9.1 Introduction to Lists

So far the vectors that we have met have all been atomic, meaning that they can hold only one type of value. Hence we deal with vectors of type integer, or of type double, or of type character, and so on.

A list is a special kind of vector. Like any other vector it is one-dimensional, but unlike an atomic vector it can contain objects of any sort: atomic vectors, functions—even other lists! We say, therefore, that lists are heterogeneous vectors.

The most direct way to create a list is with the function list() . Let’s make a couple of lists:

lst1 <- list(name = "Dorothy", age = 12)
df <- data.frame(x = c(10, 20, 30), y = letters[1:3])
lst2 <- list(vowels = c("a", "e", "i", "o", "u"),
myFrame = df)
lst3 <- list(nums = 10:20,
bools = c(T, F, F),
george = lst1)

Note that the elements of our three lists are not objects of a single data type. Note also that lst3 actually contains lst1 as one of its elements.

When you call list() to create a list, you have the option to assign a name to one or more of the elements. In the code above we chose, for both of our lists, to assign a name to each element.

Let’s print out a list to the console. We’ll choose lst1, since it’s rather small:

lst1
## $name ## [1] "Dorothy" ## ##$age
## [1] 12

Note that the name of each elements appears before the element itself is printed out, and that the names are preceded by dollar signs. This is a hint that you can access a single member of the list in a way similar to the frame$variable format for data frames: lst1$age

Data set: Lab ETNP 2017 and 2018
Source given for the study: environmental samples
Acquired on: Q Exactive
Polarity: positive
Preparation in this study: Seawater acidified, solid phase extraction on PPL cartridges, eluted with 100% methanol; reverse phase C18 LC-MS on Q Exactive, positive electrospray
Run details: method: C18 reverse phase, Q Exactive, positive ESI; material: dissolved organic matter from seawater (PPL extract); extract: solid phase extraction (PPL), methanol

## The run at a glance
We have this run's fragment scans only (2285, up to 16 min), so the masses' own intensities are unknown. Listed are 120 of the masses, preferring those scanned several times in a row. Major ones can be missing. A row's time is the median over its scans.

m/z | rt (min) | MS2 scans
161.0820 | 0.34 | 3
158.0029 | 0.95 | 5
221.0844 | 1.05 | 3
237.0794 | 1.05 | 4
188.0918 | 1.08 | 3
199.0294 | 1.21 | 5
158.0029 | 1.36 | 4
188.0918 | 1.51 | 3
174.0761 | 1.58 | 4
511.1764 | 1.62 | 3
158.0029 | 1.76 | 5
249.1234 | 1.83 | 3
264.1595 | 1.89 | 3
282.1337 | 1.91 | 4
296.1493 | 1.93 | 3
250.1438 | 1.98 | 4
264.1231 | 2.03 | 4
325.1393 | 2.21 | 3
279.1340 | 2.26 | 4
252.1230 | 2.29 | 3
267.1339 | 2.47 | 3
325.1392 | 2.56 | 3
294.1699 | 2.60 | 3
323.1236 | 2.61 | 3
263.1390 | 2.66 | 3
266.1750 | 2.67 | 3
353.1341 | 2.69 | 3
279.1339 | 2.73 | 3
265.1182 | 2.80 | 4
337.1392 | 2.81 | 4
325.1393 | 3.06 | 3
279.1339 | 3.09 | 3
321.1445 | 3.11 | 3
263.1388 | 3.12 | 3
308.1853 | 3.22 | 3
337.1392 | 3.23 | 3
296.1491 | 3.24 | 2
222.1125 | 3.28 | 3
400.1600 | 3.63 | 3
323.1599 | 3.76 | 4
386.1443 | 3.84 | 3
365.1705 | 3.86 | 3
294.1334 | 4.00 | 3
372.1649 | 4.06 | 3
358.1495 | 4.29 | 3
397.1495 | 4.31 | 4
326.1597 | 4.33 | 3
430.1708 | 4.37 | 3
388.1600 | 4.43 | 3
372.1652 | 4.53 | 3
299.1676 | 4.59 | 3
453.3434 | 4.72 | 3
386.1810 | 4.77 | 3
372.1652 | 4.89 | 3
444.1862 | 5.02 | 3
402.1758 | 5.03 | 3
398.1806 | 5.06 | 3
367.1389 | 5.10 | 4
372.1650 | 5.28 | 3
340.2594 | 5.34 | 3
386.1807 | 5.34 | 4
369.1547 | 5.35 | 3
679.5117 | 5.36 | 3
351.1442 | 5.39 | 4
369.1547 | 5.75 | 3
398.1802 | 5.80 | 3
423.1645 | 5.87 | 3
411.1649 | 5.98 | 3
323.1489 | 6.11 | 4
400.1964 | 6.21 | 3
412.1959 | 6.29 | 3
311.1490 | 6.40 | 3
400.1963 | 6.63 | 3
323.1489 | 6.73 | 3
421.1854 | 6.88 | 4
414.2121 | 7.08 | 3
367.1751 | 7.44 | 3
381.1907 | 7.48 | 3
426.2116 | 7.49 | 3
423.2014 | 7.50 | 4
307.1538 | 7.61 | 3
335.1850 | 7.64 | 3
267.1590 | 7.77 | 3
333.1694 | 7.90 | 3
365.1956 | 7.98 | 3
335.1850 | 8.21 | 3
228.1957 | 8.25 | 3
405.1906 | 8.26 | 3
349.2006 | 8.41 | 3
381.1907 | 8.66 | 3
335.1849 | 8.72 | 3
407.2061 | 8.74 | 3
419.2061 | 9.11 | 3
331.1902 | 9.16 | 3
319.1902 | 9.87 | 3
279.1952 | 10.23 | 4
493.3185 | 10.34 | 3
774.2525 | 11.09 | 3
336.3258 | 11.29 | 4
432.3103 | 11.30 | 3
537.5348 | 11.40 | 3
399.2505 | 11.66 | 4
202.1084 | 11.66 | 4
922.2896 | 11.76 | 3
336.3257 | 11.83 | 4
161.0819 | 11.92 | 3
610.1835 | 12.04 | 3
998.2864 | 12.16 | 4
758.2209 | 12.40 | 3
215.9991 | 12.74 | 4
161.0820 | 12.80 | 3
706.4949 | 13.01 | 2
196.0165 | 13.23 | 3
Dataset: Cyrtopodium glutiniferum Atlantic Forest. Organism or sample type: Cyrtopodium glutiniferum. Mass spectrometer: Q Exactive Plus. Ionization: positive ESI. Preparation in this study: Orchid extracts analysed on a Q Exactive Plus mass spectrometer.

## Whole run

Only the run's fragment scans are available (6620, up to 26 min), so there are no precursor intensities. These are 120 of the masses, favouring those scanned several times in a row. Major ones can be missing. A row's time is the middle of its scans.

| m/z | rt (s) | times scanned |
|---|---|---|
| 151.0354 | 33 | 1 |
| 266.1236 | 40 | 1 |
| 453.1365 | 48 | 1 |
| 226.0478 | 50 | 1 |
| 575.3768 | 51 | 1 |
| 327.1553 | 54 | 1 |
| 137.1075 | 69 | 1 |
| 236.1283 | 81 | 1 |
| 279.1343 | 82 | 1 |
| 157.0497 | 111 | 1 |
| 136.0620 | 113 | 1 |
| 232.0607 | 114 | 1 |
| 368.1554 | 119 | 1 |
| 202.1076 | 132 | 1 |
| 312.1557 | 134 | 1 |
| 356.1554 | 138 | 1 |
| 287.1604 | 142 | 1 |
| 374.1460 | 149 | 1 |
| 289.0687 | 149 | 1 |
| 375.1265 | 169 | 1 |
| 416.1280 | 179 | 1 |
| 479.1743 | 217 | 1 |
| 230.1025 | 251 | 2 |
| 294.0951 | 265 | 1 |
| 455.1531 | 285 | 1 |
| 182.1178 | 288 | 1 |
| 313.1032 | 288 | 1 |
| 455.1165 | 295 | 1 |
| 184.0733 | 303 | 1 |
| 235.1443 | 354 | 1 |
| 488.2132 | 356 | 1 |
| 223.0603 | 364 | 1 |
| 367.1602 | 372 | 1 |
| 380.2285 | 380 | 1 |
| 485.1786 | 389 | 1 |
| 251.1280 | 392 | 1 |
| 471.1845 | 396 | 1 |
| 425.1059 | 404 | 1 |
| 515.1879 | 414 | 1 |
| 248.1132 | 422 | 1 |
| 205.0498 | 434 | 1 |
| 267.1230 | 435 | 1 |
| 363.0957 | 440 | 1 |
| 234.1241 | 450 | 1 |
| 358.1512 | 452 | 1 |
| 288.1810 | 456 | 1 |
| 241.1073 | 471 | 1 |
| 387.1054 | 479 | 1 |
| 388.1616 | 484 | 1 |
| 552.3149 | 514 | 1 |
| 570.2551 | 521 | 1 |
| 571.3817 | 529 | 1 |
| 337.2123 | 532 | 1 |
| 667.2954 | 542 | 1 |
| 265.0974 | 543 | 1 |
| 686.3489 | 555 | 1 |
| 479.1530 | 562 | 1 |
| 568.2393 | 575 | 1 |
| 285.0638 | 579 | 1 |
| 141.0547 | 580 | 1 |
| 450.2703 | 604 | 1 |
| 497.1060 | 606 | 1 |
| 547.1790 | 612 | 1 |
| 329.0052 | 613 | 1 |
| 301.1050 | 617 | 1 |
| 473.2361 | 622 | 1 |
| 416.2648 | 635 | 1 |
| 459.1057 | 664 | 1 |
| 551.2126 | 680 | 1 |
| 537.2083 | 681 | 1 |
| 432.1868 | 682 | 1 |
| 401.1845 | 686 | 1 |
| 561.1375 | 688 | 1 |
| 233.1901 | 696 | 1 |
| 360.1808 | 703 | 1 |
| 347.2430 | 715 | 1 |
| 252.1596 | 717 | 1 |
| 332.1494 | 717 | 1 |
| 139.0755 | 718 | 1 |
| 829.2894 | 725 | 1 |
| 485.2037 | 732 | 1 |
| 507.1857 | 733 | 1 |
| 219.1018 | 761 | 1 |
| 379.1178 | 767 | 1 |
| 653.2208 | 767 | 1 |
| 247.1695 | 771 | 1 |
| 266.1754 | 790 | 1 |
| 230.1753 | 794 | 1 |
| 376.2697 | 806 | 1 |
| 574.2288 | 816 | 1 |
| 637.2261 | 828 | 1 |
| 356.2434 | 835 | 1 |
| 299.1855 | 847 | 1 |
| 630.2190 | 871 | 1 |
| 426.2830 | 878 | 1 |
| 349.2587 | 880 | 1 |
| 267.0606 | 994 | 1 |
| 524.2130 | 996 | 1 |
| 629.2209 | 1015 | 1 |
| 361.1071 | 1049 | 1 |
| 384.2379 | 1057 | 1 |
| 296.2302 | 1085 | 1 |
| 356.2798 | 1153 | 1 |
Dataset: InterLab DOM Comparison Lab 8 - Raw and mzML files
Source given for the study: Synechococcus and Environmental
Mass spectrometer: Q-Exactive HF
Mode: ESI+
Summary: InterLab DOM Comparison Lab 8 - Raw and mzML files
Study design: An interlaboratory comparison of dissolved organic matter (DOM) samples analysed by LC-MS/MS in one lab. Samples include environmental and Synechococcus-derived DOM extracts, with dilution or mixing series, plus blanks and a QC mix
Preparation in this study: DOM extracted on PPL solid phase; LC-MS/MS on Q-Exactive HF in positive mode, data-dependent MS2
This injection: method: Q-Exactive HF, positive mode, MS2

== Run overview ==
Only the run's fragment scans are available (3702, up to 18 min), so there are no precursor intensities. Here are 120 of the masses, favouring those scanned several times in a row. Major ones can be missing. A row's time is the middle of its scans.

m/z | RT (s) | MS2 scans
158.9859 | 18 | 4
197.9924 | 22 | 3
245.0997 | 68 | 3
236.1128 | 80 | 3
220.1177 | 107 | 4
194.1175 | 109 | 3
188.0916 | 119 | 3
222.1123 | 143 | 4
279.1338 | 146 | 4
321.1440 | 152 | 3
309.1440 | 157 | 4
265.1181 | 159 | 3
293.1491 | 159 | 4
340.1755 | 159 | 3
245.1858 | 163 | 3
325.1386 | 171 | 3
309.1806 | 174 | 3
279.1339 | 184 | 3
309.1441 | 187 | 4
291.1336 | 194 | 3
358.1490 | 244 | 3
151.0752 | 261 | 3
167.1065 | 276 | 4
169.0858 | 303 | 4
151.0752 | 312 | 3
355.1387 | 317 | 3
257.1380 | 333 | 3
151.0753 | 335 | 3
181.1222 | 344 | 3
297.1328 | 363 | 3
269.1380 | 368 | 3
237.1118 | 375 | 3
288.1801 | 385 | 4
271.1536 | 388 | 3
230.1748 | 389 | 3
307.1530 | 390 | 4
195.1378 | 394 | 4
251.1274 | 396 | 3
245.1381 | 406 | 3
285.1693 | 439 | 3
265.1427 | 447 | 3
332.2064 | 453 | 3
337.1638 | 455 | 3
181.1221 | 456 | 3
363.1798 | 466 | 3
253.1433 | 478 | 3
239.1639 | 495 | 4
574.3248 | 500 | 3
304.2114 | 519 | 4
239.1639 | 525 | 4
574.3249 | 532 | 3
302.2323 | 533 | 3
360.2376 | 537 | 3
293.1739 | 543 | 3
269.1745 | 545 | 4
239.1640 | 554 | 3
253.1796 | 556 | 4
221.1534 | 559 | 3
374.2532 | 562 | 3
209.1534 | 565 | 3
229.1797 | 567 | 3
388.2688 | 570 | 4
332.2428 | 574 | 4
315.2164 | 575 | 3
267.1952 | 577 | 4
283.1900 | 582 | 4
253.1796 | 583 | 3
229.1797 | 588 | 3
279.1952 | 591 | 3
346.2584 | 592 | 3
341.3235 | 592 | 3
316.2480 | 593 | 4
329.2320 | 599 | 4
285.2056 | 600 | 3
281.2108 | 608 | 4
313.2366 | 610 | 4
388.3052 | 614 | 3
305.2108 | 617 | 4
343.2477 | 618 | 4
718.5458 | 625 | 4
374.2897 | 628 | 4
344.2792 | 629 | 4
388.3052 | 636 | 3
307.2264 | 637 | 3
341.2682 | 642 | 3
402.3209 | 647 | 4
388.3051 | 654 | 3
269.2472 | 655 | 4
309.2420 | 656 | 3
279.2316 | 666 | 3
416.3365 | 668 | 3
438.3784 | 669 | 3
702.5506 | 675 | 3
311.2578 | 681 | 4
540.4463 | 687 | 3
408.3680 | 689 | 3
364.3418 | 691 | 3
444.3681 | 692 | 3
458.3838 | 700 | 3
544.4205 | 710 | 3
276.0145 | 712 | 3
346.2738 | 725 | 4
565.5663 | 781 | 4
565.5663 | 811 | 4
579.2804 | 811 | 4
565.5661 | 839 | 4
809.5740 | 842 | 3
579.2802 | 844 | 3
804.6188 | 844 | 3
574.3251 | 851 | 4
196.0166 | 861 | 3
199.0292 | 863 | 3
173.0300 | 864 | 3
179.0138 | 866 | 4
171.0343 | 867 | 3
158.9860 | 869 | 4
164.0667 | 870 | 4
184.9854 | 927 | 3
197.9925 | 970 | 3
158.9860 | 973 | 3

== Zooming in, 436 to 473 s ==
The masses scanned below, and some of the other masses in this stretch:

## [1] 12

You can make an empty list, too:

emptyList <- list()

This is useful when you want to build up a list gradually, but you do not yet know what will go into it.

9.1.1 Practice Exercises

1. Make a list called ozStuff. The list should contain three elements:

• The sequence of even numbers from 4 to 100. Its name should be lion.
• The uppercase letters of the alphabet. Its name should be scarecrow.
• The data frame alcohol from the fuel package. Its name should be wizard.
2. Suppose that ozStuff has been created in the previous problem. Describe in your own words what the following expression does:

ozStuff <- c(ozStuff, list(dorothy = "Kansas"))

9.1.2 Solutions to the Practice Exercises

1. Here’s one way to do it:

ozStuff <- list(lion = seq(4, 100, by = 2),
scarecrow = LETTERS,
wizard = bcscr::fuel)
2. One way to describe it is as follows: the expression creates a new list consisting of all the elements of ozStuff together with a new element called dorothy (which is the string "Kansas"), and then binds the name “ozStuff” to that new four-element list.